My beloved Nova Scotia adopted a new travel slogan last spring: "There's a reason great places are a little hard to get to." Truer than ever! One of the two main ferry links from the United States has discontinued service. Last summer, at the height of the tourist season, the Halifax International Airport opted to modernize its runways, taking the airport's instrument-landing equipment offline for almost a month.
So now the province can be really hard to get to, requiring, say, a fifteen-hour drive from New York City, or trips to Bar Harbor or Portland, Maine, for the only remaining ferry service from the United States. An even more cumbersome option requires a stay in St.John, New Brunswick (site of what looks like the world's largest oil-tank farm), and then a ferry to Digby, across the Bay of Fundy. Predictably, tourism from the United States to Nova Scotia declined in 2005—and not for the first time.
The province has always had trouble selling itself. Last November, at an Atlantic Maritime tourism seminar in Boston, the kilt-clad media-relations manager Randy Brooks admitted to a roomful of travel writers, "We've found that lighthouses and lobsters don't sell down here." Instead I see the province promoting "bouldering"—think rock-climbing, but smaller—and such oddball fare as the Festival of Extraordinary Teapots. The highlight of the tourism shindig was a PR woman's assertion that Prince Edward Island is "sort of like Hawaii." Both P.E.I. and Hawaii are islands, she noted, and both offer golf. Yes, and Fanny Hill is a lot like the Book of Ruth.
I have spent more time in Nova Scotia than I like to admit. I went to summer camp near Digby for four years, and I have returned again and again for summer visits to a home my grandfather bought just after World War I. Nova Scotia is one of those places where there isn't much to do, so what you can do you do to excess. For instance, my family has visited Ross Farm, "Nova Scotia's Living Museum of Agriculture," at least five times. Think Plimoth Plantation, but much, much smaller. We have seen the instructional videos so often that my wife and I are confident we could weave our own flax if necessary, just as the Rosses did. Hard up for thrills one night in a motel near Truro, we rose at 4:00 a.m., leaving a tiny baby asleep in our room, just to watch the surging tide of the Bay of Fundy rush up the Shubenacadie River. This phenomenon is known as a tidal bore; the predictable wordplay ensued.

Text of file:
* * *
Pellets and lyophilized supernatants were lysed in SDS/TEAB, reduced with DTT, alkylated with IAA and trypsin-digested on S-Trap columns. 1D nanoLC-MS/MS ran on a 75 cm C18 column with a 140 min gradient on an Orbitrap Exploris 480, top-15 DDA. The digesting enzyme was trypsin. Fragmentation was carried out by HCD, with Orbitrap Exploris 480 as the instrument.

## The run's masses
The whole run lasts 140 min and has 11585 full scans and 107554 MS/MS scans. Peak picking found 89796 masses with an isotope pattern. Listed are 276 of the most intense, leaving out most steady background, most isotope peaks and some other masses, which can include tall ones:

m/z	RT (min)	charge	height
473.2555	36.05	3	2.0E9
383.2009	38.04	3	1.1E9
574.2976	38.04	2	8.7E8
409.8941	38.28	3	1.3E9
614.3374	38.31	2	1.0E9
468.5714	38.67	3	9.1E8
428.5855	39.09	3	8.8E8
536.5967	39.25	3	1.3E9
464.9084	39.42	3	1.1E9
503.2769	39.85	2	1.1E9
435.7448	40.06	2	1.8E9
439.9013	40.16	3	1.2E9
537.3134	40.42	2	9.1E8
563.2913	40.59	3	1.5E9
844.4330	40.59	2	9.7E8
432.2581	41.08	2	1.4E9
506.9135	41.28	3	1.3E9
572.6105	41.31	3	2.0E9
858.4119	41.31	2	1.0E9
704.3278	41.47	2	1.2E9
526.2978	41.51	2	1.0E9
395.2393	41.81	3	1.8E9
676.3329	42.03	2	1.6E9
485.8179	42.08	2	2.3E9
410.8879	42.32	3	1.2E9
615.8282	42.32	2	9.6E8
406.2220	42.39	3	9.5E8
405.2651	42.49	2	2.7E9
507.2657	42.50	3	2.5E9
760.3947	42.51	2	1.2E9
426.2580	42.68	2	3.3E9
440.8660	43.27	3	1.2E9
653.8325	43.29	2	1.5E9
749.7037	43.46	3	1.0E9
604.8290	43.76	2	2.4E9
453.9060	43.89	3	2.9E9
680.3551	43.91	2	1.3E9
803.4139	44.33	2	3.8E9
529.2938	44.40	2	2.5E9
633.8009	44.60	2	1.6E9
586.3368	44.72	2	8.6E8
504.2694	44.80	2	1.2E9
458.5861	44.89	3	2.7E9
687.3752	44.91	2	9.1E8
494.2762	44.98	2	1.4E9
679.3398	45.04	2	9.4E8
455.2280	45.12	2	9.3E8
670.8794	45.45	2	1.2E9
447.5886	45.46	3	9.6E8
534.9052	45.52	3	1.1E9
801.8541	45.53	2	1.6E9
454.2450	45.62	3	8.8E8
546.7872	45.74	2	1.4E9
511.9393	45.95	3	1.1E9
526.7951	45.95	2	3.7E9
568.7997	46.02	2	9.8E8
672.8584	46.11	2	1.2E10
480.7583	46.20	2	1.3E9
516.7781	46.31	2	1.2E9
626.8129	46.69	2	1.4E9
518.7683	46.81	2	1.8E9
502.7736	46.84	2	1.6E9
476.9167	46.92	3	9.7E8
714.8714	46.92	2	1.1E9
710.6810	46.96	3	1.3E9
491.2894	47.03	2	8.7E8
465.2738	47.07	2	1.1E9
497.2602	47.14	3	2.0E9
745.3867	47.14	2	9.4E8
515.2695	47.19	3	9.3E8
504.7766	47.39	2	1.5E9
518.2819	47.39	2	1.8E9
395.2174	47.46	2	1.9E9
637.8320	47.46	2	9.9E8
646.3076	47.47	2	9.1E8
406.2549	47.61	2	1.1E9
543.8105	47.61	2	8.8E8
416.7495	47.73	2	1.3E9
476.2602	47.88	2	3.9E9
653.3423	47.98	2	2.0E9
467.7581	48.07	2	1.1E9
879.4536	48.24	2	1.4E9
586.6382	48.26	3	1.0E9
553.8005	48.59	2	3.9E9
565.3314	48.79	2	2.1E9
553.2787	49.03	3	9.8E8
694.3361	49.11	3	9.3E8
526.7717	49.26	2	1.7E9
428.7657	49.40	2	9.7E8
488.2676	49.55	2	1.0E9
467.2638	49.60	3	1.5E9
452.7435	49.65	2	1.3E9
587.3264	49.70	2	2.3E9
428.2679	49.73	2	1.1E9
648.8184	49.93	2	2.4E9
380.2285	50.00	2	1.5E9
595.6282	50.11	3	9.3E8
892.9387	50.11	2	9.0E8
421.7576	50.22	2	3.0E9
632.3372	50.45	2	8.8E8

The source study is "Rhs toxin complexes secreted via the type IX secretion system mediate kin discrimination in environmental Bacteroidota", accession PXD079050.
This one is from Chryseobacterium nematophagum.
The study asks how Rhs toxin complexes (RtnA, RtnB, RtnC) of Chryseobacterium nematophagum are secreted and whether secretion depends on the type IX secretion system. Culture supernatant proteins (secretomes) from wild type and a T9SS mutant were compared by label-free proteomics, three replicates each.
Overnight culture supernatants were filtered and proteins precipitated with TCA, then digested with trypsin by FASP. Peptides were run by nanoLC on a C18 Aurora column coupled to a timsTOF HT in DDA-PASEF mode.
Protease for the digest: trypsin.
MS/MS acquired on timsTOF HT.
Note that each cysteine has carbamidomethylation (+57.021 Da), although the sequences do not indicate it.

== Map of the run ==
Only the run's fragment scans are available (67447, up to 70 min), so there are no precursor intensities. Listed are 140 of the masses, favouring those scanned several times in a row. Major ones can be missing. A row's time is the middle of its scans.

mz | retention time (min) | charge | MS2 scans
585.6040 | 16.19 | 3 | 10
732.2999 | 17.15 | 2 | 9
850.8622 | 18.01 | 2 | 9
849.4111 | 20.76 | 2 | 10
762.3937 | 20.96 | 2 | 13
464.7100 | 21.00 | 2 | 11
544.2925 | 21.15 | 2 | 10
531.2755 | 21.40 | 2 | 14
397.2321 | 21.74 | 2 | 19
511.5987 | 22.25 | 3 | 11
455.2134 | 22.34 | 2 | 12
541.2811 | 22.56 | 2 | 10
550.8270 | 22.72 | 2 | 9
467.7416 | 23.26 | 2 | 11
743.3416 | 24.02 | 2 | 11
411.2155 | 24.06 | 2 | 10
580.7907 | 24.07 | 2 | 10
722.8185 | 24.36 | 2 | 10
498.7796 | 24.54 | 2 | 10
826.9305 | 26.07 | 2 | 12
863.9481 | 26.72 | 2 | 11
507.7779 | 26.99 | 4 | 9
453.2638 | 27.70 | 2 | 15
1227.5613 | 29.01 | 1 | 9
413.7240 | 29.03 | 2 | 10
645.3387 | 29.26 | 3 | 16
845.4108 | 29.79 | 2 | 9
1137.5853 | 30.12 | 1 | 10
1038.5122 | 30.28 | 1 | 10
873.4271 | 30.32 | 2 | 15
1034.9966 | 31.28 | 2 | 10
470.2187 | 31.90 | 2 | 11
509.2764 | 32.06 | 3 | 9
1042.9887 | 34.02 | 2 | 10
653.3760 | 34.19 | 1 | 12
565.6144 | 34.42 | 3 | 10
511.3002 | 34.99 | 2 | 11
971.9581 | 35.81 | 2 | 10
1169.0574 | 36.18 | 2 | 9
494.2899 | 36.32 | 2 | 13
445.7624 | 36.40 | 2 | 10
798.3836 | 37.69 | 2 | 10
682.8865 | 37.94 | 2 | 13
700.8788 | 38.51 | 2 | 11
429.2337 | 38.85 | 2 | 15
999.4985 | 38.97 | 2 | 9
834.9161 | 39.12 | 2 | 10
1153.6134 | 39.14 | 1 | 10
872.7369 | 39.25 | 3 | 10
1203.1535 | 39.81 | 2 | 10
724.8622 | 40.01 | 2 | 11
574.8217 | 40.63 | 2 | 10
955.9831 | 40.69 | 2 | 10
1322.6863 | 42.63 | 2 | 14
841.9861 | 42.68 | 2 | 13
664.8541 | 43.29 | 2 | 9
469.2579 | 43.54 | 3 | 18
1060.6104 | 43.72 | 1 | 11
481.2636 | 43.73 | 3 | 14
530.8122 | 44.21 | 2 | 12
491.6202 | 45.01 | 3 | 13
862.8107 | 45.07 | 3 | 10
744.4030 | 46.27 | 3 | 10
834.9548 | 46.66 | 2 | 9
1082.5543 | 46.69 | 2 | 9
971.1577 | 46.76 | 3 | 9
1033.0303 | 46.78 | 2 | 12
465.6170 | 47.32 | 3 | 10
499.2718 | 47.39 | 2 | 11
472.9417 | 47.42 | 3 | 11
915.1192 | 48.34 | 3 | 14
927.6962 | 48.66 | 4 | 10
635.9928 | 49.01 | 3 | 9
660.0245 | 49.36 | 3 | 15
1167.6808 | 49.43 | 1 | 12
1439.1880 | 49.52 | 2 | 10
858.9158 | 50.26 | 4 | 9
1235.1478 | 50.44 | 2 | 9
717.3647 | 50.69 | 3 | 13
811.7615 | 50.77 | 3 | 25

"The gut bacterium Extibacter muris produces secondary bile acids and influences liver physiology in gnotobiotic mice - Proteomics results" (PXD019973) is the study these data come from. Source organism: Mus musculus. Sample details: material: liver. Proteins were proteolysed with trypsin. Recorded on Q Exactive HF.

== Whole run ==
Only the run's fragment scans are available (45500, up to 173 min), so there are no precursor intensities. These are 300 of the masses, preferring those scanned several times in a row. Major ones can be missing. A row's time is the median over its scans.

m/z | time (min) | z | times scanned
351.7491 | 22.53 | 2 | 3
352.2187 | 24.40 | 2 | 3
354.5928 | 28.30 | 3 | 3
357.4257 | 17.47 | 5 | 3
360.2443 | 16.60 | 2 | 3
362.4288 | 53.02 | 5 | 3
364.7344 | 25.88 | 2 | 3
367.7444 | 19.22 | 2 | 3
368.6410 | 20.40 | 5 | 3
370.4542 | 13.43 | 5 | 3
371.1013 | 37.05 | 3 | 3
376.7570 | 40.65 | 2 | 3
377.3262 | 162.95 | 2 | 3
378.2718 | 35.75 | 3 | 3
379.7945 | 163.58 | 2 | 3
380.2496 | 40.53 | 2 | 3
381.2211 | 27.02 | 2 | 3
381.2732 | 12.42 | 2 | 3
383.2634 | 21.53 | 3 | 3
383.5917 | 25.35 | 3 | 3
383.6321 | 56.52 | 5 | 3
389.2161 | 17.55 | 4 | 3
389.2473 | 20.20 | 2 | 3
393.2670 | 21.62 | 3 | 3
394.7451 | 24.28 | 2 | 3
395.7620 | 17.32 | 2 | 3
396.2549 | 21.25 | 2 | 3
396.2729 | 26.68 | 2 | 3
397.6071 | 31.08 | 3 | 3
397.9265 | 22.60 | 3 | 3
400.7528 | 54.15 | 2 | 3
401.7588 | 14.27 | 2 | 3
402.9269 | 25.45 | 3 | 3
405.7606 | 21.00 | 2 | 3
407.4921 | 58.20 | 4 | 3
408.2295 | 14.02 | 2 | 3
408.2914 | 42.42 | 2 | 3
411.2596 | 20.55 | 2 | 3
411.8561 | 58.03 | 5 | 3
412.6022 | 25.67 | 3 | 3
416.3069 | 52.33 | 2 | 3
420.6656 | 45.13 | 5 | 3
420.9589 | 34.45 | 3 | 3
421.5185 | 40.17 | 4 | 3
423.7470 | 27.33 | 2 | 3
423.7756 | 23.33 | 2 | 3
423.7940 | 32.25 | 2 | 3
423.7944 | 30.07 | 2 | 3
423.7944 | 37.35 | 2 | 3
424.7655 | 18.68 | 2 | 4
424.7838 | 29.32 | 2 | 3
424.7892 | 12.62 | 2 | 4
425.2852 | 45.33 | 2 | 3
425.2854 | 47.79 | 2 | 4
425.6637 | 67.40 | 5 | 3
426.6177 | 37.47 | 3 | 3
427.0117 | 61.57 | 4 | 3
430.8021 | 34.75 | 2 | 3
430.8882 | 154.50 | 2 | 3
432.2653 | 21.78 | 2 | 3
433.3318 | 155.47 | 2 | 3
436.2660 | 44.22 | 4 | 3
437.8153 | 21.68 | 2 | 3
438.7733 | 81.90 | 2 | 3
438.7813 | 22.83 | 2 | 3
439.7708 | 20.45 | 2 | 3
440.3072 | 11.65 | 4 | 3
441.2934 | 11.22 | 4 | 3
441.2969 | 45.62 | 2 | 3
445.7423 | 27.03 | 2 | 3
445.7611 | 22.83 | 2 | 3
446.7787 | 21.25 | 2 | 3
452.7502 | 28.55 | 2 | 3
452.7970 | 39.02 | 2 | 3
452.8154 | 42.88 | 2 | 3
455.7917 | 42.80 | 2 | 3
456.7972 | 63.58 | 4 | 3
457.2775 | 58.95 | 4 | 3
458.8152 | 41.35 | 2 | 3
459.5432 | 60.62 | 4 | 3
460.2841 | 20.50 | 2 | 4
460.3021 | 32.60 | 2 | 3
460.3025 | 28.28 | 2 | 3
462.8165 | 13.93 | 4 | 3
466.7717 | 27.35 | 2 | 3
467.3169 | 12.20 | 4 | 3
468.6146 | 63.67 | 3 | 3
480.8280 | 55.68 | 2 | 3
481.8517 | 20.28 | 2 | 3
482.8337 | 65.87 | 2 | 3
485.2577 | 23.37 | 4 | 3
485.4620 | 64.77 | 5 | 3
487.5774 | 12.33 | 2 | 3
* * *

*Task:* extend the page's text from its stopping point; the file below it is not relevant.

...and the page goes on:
One does scramble for things to do, especially on rainy or foggy days, which thanks to global warming are fewer and fewer each summer. Of course, "warming" is a relative term in Nova Scotia. Ever since I was ten years old I've heard endless prattle about the warming waters of the Gulf Stream, which supposedly caress a portion of the Nova Scotia coast. Randy Brooks spoke to the travel writers in Boston of "the warmest water north of the Virginias." I assume he was referring to some plutocrat's swimming pool. I've swum in the Atlantic, the Bay of Fundy, St.Margaret's Bay, and plenty of tributaries in between, and here is all you need to know: BRRRRR! The many inland lakes are swimmable at the peak of summer; the ocean is not. But a portion of it is drinkable: I have never forgotten the taste of Bras d'Or water on my lips. The Bras d'Or, a vast, gorgeous sailing lake favored by rich Americans (for example, the Grosvenors), has two narrow outlets on the North Atlantic. But the water tastes sweet, not brackish; don't ask me why.
In the category of memorable time-fillers, I once drove my family, including a severely disapproving mother, several hundred miles to Great Village, just because the poet Elizabeth Bishop had lived there as a young girl. A poet I met on the fantail of the old, slow ferry had told me that several of Bishop's poems—"Sandpiper" ("The beach hisses like fat"), "The Moose" ("home of the long tides/where the bay leaves the sea"), and of course "First Death in Nova Scotia" ("In the cold, cold parlor/my mother laid out Arthur")—have Nova Scotia roots. "Great Village" is a misnomer: there is nothing at all in the place except a jumbly general store whose proprietor sold me a picture of Bishop's home as it looked when she lived there. I was the second person in three years to have made the pilgrimage.
Today Nova Scotia boasts a modest literary scene. Like Bishop's childhood village, the great Nova Scotia novel—Barometer Rising, by Hugh MacLennan—isn't really so great. It's a historical thriller set in 1917, when a freighter carrying half a million pounds of TNT blew up in Halifax Harbor. The Big Bang sits at the heart of event-starved Nova Scotia's literary universe (yes, I know all about Henry Wadsworth Longfellow's "Evangeline" and the expulsion of the Acadians). Robert MacNeil, formerly of PBS's MacNeil-Lehrer NewsHour, wrote a novel ("earnest, traditional"—Publishers Weekly) featuring the explosion, and just now Laura MacDonald is promoting her 350-page nonfiction narrative Curse of The Narrows: The Halifax Disaster of 1917 ("excessive detail and flat prose"—Publishers Weekly). The best book featuring Halifax is Anthony Hyde's globe-trotting thriller-diller masterpiece, The Red Fox. Alistair MacLeod's excellent No Great Mischief likewise sprawls across Ontario and Quebec as well as Nova Scotia.